Sunday, September 04, 2011

Theatre: Lysistrata

For the first time earlier this summer, we watched a play at U of T's outdoor Philosopher's Stage (located in the middle of Philosopher's Walk) next to the Faculty of Music building.  The theatre area consisted of a small stage on a grass field where the audience sat on their blankets and lawn chairs. 

The play we watched was an ancient Greek comedy called  Lysistrata written by Aristophanes in 411 B.C. It about the attempts of the titled character to convince the women of Greece to try to stop the Peloponnesian War.  Her plot was to impose a sex boycott on the warring soldiers from both sides  of the battle until they agreed to make peace.  The bawdy premise was played to the hilt as the women strutting around seductively and the randy, but sexually spurned returning warriors pacing around in frustration with literally foot-long erections.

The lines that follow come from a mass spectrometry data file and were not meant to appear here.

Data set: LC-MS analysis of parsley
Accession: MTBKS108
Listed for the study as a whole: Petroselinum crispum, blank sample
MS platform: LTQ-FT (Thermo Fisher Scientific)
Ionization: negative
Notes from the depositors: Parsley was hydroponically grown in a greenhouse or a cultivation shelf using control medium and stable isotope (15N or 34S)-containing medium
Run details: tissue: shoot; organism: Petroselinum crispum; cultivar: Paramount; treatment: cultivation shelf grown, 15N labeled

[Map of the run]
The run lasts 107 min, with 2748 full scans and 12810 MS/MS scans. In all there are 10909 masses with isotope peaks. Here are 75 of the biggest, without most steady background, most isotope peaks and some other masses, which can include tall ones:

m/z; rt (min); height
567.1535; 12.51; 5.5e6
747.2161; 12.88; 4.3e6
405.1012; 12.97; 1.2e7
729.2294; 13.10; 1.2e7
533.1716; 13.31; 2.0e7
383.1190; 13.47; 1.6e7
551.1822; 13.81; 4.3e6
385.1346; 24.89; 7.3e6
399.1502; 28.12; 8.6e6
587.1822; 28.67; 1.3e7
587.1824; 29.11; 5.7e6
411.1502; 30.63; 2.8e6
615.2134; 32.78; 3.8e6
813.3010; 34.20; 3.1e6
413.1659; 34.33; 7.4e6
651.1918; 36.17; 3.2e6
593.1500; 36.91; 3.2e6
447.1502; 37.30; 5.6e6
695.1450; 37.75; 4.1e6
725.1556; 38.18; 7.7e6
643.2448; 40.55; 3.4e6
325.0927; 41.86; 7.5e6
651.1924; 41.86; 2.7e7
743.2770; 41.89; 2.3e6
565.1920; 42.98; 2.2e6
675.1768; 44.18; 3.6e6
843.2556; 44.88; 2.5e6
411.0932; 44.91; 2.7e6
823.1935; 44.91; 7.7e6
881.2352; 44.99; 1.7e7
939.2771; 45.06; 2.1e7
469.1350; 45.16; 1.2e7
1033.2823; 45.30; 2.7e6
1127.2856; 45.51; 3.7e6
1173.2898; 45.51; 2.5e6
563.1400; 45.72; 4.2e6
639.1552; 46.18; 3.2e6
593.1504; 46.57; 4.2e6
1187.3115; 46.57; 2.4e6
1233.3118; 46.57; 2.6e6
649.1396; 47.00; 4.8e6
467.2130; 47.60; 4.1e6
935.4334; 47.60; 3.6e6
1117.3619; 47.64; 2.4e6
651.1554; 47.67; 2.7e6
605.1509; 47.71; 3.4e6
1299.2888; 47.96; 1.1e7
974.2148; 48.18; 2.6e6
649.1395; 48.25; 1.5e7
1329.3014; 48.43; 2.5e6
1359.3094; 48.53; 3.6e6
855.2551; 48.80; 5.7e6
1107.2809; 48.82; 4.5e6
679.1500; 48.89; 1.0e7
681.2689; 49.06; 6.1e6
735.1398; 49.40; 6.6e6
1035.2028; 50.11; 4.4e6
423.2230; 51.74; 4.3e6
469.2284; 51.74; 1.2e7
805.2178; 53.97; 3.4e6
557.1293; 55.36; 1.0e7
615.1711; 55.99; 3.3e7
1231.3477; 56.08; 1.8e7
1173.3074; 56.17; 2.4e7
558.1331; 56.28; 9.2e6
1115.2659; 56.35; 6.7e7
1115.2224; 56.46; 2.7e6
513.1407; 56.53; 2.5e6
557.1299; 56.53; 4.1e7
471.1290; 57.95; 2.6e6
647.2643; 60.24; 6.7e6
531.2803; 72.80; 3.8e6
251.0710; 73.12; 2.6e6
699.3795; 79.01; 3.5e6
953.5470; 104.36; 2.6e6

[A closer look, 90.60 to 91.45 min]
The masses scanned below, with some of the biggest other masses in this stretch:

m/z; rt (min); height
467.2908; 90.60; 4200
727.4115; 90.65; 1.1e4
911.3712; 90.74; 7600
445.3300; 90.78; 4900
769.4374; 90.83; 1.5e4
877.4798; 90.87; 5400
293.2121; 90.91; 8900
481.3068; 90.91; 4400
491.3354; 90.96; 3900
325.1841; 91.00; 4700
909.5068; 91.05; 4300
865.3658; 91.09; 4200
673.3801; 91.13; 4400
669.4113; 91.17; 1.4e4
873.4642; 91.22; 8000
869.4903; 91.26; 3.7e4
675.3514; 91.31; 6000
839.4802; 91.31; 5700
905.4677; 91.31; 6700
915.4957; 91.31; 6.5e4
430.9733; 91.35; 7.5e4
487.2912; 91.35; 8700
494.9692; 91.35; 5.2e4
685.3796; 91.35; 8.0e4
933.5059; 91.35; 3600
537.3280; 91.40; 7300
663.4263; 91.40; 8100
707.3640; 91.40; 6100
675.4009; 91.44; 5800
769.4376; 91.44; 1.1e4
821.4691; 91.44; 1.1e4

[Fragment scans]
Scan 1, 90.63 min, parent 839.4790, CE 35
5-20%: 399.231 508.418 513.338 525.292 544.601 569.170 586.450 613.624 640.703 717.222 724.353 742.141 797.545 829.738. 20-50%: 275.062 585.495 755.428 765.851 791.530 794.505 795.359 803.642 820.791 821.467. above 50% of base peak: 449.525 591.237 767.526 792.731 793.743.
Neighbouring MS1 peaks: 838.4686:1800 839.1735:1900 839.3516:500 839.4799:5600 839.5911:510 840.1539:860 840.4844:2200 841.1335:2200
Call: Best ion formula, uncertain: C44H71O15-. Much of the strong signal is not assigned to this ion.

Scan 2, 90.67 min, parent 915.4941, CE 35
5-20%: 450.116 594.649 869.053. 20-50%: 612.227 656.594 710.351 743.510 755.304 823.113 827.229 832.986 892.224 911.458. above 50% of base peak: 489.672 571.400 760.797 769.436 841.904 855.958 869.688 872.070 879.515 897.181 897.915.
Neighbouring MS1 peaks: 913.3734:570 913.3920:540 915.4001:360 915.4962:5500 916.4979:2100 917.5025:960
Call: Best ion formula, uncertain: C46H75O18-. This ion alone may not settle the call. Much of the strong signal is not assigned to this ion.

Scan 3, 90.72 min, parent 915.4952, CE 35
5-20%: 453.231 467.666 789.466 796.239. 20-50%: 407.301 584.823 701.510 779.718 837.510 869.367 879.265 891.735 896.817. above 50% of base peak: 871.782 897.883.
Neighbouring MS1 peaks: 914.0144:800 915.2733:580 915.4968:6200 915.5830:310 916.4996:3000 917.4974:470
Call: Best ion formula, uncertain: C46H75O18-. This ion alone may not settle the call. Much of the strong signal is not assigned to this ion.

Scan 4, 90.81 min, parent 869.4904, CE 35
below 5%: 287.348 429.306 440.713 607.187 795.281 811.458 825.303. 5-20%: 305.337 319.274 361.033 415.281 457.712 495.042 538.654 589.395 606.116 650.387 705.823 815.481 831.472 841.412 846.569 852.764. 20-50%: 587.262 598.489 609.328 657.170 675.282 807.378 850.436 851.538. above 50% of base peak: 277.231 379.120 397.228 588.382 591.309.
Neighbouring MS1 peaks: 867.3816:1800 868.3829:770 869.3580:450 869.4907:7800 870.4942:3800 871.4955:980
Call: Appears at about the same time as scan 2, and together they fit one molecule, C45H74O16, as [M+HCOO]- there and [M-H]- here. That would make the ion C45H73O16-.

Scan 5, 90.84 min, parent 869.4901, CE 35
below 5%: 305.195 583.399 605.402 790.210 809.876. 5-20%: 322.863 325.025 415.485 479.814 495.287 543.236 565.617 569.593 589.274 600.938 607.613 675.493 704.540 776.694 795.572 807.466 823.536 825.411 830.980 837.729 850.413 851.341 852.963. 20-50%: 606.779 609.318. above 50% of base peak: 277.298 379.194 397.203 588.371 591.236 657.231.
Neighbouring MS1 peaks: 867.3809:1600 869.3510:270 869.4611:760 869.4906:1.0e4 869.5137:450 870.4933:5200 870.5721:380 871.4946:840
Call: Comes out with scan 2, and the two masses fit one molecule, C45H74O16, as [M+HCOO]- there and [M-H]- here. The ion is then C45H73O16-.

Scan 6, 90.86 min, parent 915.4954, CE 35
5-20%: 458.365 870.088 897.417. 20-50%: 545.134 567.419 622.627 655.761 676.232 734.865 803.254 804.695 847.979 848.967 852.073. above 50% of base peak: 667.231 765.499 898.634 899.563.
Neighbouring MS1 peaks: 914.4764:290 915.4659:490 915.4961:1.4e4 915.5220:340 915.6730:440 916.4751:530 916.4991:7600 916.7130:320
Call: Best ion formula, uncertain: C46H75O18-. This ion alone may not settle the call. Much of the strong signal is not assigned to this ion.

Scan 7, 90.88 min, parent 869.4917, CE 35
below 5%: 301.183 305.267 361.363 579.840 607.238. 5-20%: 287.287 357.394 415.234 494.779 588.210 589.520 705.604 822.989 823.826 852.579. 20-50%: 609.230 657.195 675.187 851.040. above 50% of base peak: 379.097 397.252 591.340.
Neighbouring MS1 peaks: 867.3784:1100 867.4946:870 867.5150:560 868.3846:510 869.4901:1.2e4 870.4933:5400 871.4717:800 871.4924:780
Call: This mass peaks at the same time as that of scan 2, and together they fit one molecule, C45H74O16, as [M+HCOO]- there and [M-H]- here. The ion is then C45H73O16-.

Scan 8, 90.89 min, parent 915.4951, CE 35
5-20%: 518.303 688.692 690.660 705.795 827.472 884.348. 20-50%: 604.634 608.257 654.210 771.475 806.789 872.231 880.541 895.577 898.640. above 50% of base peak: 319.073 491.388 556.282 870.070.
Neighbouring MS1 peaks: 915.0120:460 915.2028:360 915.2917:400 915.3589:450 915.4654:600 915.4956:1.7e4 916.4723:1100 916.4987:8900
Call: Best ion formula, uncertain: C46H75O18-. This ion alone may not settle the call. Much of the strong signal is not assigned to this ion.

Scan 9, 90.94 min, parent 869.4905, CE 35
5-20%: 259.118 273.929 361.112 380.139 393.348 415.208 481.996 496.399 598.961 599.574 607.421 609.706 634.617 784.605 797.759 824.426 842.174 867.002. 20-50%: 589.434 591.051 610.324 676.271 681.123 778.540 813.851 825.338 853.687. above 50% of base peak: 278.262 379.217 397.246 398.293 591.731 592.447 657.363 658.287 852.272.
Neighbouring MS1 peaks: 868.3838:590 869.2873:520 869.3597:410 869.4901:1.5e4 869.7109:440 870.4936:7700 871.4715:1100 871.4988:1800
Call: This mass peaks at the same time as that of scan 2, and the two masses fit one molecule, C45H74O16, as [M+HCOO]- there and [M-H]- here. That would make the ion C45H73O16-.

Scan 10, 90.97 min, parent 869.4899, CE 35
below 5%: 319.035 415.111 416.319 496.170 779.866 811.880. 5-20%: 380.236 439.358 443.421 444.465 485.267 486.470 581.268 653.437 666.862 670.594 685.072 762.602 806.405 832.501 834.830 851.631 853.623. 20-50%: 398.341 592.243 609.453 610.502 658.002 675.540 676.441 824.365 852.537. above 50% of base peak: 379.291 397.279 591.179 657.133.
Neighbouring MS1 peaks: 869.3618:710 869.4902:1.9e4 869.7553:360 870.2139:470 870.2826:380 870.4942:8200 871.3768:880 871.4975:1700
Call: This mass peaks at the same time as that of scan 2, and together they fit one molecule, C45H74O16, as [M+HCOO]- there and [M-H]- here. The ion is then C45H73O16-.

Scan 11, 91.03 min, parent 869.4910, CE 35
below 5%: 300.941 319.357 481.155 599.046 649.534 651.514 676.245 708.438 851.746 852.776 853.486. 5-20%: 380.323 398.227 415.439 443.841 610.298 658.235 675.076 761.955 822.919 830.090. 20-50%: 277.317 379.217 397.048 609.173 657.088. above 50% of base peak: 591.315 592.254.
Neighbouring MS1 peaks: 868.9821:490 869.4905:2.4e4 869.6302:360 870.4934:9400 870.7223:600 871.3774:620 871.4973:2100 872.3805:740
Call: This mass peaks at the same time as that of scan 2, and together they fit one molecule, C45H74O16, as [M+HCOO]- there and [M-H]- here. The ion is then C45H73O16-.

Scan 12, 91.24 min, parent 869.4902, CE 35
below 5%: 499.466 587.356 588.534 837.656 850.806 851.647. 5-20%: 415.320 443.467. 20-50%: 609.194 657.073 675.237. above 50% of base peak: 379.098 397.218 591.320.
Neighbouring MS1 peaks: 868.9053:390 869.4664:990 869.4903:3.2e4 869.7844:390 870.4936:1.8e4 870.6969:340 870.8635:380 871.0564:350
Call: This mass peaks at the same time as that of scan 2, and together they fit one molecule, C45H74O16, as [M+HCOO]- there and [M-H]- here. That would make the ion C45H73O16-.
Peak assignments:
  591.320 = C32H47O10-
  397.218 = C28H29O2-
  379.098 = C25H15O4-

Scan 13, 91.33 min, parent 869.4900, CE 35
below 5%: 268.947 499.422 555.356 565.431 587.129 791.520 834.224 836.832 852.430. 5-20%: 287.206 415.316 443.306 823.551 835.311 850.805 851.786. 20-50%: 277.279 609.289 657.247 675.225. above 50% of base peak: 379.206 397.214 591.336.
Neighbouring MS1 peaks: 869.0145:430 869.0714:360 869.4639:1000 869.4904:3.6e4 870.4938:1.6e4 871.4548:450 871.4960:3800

The play was entertaining and the acting was solid, especially by the main players.  It was interesting to see that the subject matter of using sex as a bargaining chip was common even in such an old play.  Perhaps this was the inspiration for the slogan used by the U.S. Temperance movement of the late 1800s to rally against drinking - "Lips that touch liquor shall never touch mine".  It seems that using the "Battle of the Sexes" as a comedic plot device has very antiquated roots. 

I had two main complaints with the staging.  I did not like how the band punctuated every joke with a "ba-da-dum" drumroll or a sound effect as if prompting me that it was time to laugh.  They should have let the script and delivery of the performances stand for themselves.

Secondly we found it really difficult to hear in this outdoor venue where the actors were not miked.  Although they tried valiantly to project their voices, it was difficult to compete with the nearby street and other ambient noises.  Small wireless mikes would have solved this issue but perhaps the budget is not big enough for these small productions.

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